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Glee Season Four Premiere Recap

Glee-ful Highlights From Season Premiere "The New Rachel"

Glee's season four season premiere title, "The New Rachel," is a clever nod to not only the fact that Rachel is adapting to her New York surroundings, but also at how now that she's gone, McKinley High's gotta find a great soloist. It's just a reminder that a new year has begun, and the times, they are a changin'. This is the first season in which many of the show's original cast members have had to move on, so we've gotten a crop of new characters. You can't hang around your old alma mater forever — just ask Kurt. Even though the stars are (temporarily) gone, this episode recaptured the magic that I felt when I watched the series premiere years ago. It's a fresh start, and I have high hopes for this new beginning for Glee.

As usual, the new season picks up the Fall after the finale. Rachel is attempting to impress her vicious teacher (Kate Hudson) at NYADA, and the remaining glee-clubbers, fresh off their second Nationals win, are enjoying life at the top of the social ladder. Let's discuss the highlights of the Glee season premiere when you read more.

  • Rachel has begun her classes at NYADA and is suffering from extreme small-fish-in-a-big-pond syndrome. Her dance teacher, Cassandra July, a drill sergeant who barks inspirational phrases like "If you're not suffering from severe body dysmorphia, then you don't want it enough" is all too familiar with this affliction. Instead of coddling poor, homesick Rachel, she gives her the endearing nickname "Ms. Schwimmer" and tells her she sucks. Boozy Cassandra doesn't yet know that Rachel Berry is no shrinking violet. (Or does she?) I was slightly skeptical about Hudson joining the show, but I love her in the role. Cassandra provides exactly the right dose of big-city reality Rachel needs to elevate her skills from good to great, and Hudson — possibly having maintained some moves from her turn in Nine — really rocks her number.
  • Luckily for Rachel, she's also made a new friend: Brody, her friendly 3 a.m. bathroom buddy who, get this, sings in the shower just like Finn — only he's more of a Night Ranger guy. It's totally normal that he stalks her around Washington Square Park, where she's sporting an adorable New York Rachel outfit.
  • Back in Ohio, the glee club is starting the year on a high note. They've been adopted into the popular clique, headed by the new Quinn, cruel cheerleader Kitty. Everyone is enjoying their first week sans slushies in their faces, but they soon discover there's a prerequisite to sitting at the cool table: you gotta be total jerks. Not just sassily mean (à la Santana), but needlessly brutal to third parties like the lunch lady. More about that later.
  • Now that the club's star singer has moved on, they have to appoint a new player to be featured. Everyone assumes it'll be one of their own, and Artie judges a Thunderdome-style sing-off to "Call Me Maybe" (Blaine wins). But Mr. Schuester holds open auditions, attracting a variety of weird new acts. This brings me to . . .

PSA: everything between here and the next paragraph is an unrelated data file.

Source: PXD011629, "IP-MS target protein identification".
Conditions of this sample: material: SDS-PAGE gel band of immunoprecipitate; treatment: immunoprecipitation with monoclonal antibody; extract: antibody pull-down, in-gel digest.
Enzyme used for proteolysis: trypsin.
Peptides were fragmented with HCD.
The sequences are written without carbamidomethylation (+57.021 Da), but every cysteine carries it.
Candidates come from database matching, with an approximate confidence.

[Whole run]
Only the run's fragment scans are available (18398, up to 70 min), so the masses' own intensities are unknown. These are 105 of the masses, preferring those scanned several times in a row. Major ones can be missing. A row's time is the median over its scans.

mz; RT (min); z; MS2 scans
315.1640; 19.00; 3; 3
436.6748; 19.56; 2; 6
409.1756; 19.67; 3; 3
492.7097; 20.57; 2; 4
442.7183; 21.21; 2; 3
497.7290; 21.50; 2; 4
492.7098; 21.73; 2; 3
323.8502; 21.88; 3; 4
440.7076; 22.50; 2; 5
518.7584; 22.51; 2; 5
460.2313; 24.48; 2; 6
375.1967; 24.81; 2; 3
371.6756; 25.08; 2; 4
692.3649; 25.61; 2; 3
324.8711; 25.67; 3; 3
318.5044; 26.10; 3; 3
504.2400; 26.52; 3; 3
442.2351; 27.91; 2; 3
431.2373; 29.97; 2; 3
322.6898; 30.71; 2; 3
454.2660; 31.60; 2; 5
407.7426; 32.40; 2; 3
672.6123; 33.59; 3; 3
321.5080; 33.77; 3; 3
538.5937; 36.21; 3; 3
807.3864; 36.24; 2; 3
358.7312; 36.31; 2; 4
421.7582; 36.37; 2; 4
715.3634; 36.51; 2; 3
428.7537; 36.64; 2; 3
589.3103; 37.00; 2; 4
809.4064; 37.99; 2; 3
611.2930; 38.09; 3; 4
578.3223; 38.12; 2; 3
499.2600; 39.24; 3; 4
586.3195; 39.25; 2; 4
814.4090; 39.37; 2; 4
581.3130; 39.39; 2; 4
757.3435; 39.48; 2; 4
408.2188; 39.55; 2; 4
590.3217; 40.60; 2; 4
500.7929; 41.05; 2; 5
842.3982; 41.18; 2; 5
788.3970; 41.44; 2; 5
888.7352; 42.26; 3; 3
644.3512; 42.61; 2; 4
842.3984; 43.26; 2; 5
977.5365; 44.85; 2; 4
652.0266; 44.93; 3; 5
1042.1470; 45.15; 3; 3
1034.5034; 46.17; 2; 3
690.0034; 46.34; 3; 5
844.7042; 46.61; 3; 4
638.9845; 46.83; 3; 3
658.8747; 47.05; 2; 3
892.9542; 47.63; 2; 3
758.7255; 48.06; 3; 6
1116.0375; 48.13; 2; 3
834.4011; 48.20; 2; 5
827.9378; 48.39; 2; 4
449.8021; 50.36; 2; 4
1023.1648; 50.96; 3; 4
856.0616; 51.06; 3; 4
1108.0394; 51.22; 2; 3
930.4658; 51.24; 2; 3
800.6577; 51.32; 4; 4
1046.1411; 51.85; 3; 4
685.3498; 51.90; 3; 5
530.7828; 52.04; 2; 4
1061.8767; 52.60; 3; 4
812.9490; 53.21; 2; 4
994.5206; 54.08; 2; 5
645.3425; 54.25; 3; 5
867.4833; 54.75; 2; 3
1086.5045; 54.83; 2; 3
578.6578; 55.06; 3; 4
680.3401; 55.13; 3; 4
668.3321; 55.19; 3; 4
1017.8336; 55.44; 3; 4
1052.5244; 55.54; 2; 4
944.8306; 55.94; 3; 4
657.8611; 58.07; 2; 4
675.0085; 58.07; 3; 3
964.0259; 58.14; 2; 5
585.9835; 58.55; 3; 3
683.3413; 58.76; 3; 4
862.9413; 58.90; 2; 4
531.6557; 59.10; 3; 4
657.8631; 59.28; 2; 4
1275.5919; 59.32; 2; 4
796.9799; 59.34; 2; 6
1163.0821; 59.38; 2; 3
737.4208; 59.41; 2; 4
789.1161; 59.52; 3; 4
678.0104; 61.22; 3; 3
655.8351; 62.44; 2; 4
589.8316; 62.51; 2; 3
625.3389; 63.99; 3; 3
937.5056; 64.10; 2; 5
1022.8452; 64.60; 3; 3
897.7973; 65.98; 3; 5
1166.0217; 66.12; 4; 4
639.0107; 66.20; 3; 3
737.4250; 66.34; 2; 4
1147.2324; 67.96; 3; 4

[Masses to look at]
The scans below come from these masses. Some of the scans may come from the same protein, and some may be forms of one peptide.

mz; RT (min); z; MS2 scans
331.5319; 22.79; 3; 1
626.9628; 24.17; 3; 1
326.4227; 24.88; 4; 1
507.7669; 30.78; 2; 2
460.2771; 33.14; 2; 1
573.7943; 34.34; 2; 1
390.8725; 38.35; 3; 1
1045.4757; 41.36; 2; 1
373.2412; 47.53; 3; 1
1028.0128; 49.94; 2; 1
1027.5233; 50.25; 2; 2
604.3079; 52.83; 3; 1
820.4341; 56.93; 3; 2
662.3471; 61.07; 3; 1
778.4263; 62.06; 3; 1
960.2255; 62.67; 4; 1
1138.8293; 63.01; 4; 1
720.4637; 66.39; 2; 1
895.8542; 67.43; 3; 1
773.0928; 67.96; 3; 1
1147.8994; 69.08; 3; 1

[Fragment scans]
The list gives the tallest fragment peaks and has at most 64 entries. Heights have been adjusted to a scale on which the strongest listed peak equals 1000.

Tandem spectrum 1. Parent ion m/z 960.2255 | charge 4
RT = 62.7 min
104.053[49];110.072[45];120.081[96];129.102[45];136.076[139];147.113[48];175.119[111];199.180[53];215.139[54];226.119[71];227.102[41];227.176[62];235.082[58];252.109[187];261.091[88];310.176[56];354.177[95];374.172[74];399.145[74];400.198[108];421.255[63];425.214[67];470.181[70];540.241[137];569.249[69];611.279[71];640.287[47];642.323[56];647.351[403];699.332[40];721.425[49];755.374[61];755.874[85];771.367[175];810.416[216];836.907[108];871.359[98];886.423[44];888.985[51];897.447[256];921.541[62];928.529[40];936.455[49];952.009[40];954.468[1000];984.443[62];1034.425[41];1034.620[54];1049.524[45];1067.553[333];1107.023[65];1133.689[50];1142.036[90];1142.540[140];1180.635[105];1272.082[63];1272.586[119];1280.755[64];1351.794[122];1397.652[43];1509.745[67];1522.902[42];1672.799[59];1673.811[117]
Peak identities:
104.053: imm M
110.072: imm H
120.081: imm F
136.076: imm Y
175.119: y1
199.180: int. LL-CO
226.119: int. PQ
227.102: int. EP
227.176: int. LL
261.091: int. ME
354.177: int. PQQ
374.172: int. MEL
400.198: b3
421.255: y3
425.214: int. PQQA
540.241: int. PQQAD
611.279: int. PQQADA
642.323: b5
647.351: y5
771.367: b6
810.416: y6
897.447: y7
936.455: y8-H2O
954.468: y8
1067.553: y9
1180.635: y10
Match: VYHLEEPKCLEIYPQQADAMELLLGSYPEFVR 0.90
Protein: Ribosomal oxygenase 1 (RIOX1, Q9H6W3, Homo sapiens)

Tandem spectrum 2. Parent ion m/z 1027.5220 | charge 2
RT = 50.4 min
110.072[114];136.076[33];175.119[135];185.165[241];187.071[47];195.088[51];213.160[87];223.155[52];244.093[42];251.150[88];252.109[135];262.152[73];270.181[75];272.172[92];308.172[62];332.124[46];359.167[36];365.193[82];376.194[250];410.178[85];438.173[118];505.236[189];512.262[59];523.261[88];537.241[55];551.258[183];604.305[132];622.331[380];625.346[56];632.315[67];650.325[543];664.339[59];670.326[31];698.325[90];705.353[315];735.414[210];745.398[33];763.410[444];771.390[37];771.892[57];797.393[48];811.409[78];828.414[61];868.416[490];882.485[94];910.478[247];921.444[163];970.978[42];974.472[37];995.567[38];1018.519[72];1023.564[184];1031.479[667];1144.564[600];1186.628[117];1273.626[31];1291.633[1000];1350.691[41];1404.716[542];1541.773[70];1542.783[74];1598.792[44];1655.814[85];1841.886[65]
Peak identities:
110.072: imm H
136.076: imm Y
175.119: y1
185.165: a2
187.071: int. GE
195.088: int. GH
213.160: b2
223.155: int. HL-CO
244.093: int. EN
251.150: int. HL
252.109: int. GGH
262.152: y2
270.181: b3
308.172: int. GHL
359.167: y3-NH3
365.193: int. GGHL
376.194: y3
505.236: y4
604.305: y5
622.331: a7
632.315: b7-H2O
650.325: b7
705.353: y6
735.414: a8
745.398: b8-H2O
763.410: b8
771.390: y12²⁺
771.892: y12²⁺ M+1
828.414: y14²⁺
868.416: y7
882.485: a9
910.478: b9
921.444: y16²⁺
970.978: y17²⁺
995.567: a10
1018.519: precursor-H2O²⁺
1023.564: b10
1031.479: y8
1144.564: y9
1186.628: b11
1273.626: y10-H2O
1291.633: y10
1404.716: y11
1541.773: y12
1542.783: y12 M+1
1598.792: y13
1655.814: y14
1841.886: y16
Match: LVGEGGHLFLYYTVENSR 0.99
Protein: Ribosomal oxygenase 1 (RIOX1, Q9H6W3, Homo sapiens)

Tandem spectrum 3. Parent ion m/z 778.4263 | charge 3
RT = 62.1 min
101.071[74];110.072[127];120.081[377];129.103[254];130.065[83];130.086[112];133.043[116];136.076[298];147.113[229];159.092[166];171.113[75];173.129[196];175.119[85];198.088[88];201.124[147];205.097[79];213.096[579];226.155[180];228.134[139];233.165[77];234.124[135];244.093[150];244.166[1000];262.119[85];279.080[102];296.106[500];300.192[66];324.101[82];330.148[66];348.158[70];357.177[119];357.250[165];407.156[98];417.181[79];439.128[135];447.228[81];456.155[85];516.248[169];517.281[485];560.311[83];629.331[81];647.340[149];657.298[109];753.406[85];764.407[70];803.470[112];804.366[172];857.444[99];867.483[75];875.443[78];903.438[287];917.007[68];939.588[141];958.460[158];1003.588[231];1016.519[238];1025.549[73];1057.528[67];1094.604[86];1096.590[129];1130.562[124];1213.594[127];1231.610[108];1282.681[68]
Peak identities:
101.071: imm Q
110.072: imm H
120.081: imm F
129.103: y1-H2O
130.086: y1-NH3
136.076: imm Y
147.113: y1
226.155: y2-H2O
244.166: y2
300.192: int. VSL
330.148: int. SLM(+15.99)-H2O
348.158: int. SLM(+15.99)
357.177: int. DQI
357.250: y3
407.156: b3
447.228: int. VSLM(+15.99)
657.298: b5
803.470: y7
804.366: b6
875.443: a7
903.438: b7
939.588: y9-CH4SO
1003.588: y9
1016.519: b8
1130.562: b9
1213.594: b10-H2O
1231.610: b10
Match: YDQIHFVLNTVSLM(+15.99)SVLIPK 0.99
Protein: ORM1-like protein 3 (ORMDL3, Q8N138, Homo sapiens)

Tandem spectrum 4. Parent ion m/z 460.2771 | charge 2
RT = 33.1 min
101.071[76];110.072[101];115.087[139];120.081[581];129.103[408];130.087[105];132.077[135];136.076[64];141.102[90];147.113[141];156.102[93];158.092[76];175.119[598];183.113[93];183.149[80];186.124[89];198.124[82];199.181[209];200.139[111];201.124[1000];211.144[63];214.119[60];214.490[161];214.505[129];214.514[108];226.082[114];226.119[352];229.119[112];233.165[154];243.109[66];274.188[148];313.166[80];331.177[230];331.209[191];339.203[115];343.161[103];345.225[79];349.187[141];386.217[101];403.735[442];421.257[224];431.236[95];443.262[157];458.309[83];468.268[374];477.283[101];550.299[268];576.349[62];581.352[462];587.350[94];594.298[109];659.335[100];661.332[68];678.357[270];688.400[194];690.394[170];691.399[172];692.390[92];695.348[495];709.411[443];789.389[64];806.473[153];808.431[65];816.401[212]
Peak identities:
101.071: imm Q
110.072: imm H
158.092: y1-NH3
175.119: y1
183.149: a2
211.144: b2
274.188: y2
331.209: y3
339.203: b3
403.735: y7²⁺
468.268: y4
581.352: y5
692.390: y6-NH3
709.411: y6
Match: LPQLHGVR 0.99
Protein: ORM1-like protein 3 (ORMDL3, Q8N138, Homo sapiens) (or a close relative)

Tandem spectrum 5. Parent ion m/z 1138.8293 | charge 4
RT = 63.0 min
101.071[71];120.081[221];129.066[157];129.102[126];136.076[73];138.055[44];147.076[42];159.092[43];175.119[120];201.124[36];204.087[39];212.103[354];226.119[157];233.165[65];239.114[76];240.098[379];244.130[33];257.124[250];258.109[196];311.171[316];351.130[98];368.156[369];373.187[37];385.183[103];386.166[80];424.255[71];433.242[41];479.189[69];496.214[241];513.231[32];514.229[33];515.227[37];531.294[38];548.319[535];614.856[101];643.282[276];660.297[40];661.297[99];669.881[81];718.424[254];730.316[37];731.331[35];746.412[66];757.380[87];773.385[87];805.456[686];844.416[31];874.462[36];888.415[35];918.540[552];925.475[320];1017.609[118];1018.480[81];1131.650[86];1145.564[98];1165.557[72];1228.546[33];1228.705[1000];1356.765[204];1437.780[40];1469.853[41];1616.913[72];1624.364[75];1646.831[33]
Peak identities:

• New characters! It looks like the glee club will have to make room for Marley, the delicate new girl whose audition Mr. Schue deems one of the best he's ever seen. (Um, that's a bit of a stretch.) Then again, anyone would pale in comparison when they're unknowingly entering into a long-distance duet with Rachel, who is in New York singing her tail off to impress her new teacher and fellow students. Marley is not the strongest newbie to me, but I'll give her and her mom (the aforementioned lunch lady) a chance. At least she stays for her whole audition, unlike some Puckerman descendants we know. Puck's secret half brother sort of wants to be in the club, but when Schue interrupts his song (because he knew he wanted him for the club), Jake abruptly leaves, but only after knocking over some stuff on stage. I'm really excited for this budding teen rage storyline.
  • Everyone is moving on, except for Kurt, who's hanging around McKinley High like some kind of new-generation Screech in Saved by the Bell: The New Class. Even Blaine wants him to move on, singing "It's Time" by Imagine Dragons to punctuate his point. However, it's Kurt's dad who gives him the final shove. I teared up when he shows up by the fountain, finally able to comfort Rachel, who, fed up with a sexually hyperactive roommate and lack of encouragement, has come to her breaking point. I can't wait to see the shoe-box apartment they'll inevitably move into.
  • One of the things I appreciated about the premiere is how they prioritized, instead of shoving too much into one episode. We get some updates on the graduates and even see a glimpse of Sue's new baby girl, but Finn, Santana, Puck, Mike, and Mercedes are all absent. I have no doubt they'll return, just not quite yet.

How do you feel about the premiere? Do you think Cassandra July has it out for Rachel, or does she just see her potential? Were you also blindsided to hear Tina and Mike are over? What do you think of the newbs? Check out all the songs from the episode below!

Image Source: Fox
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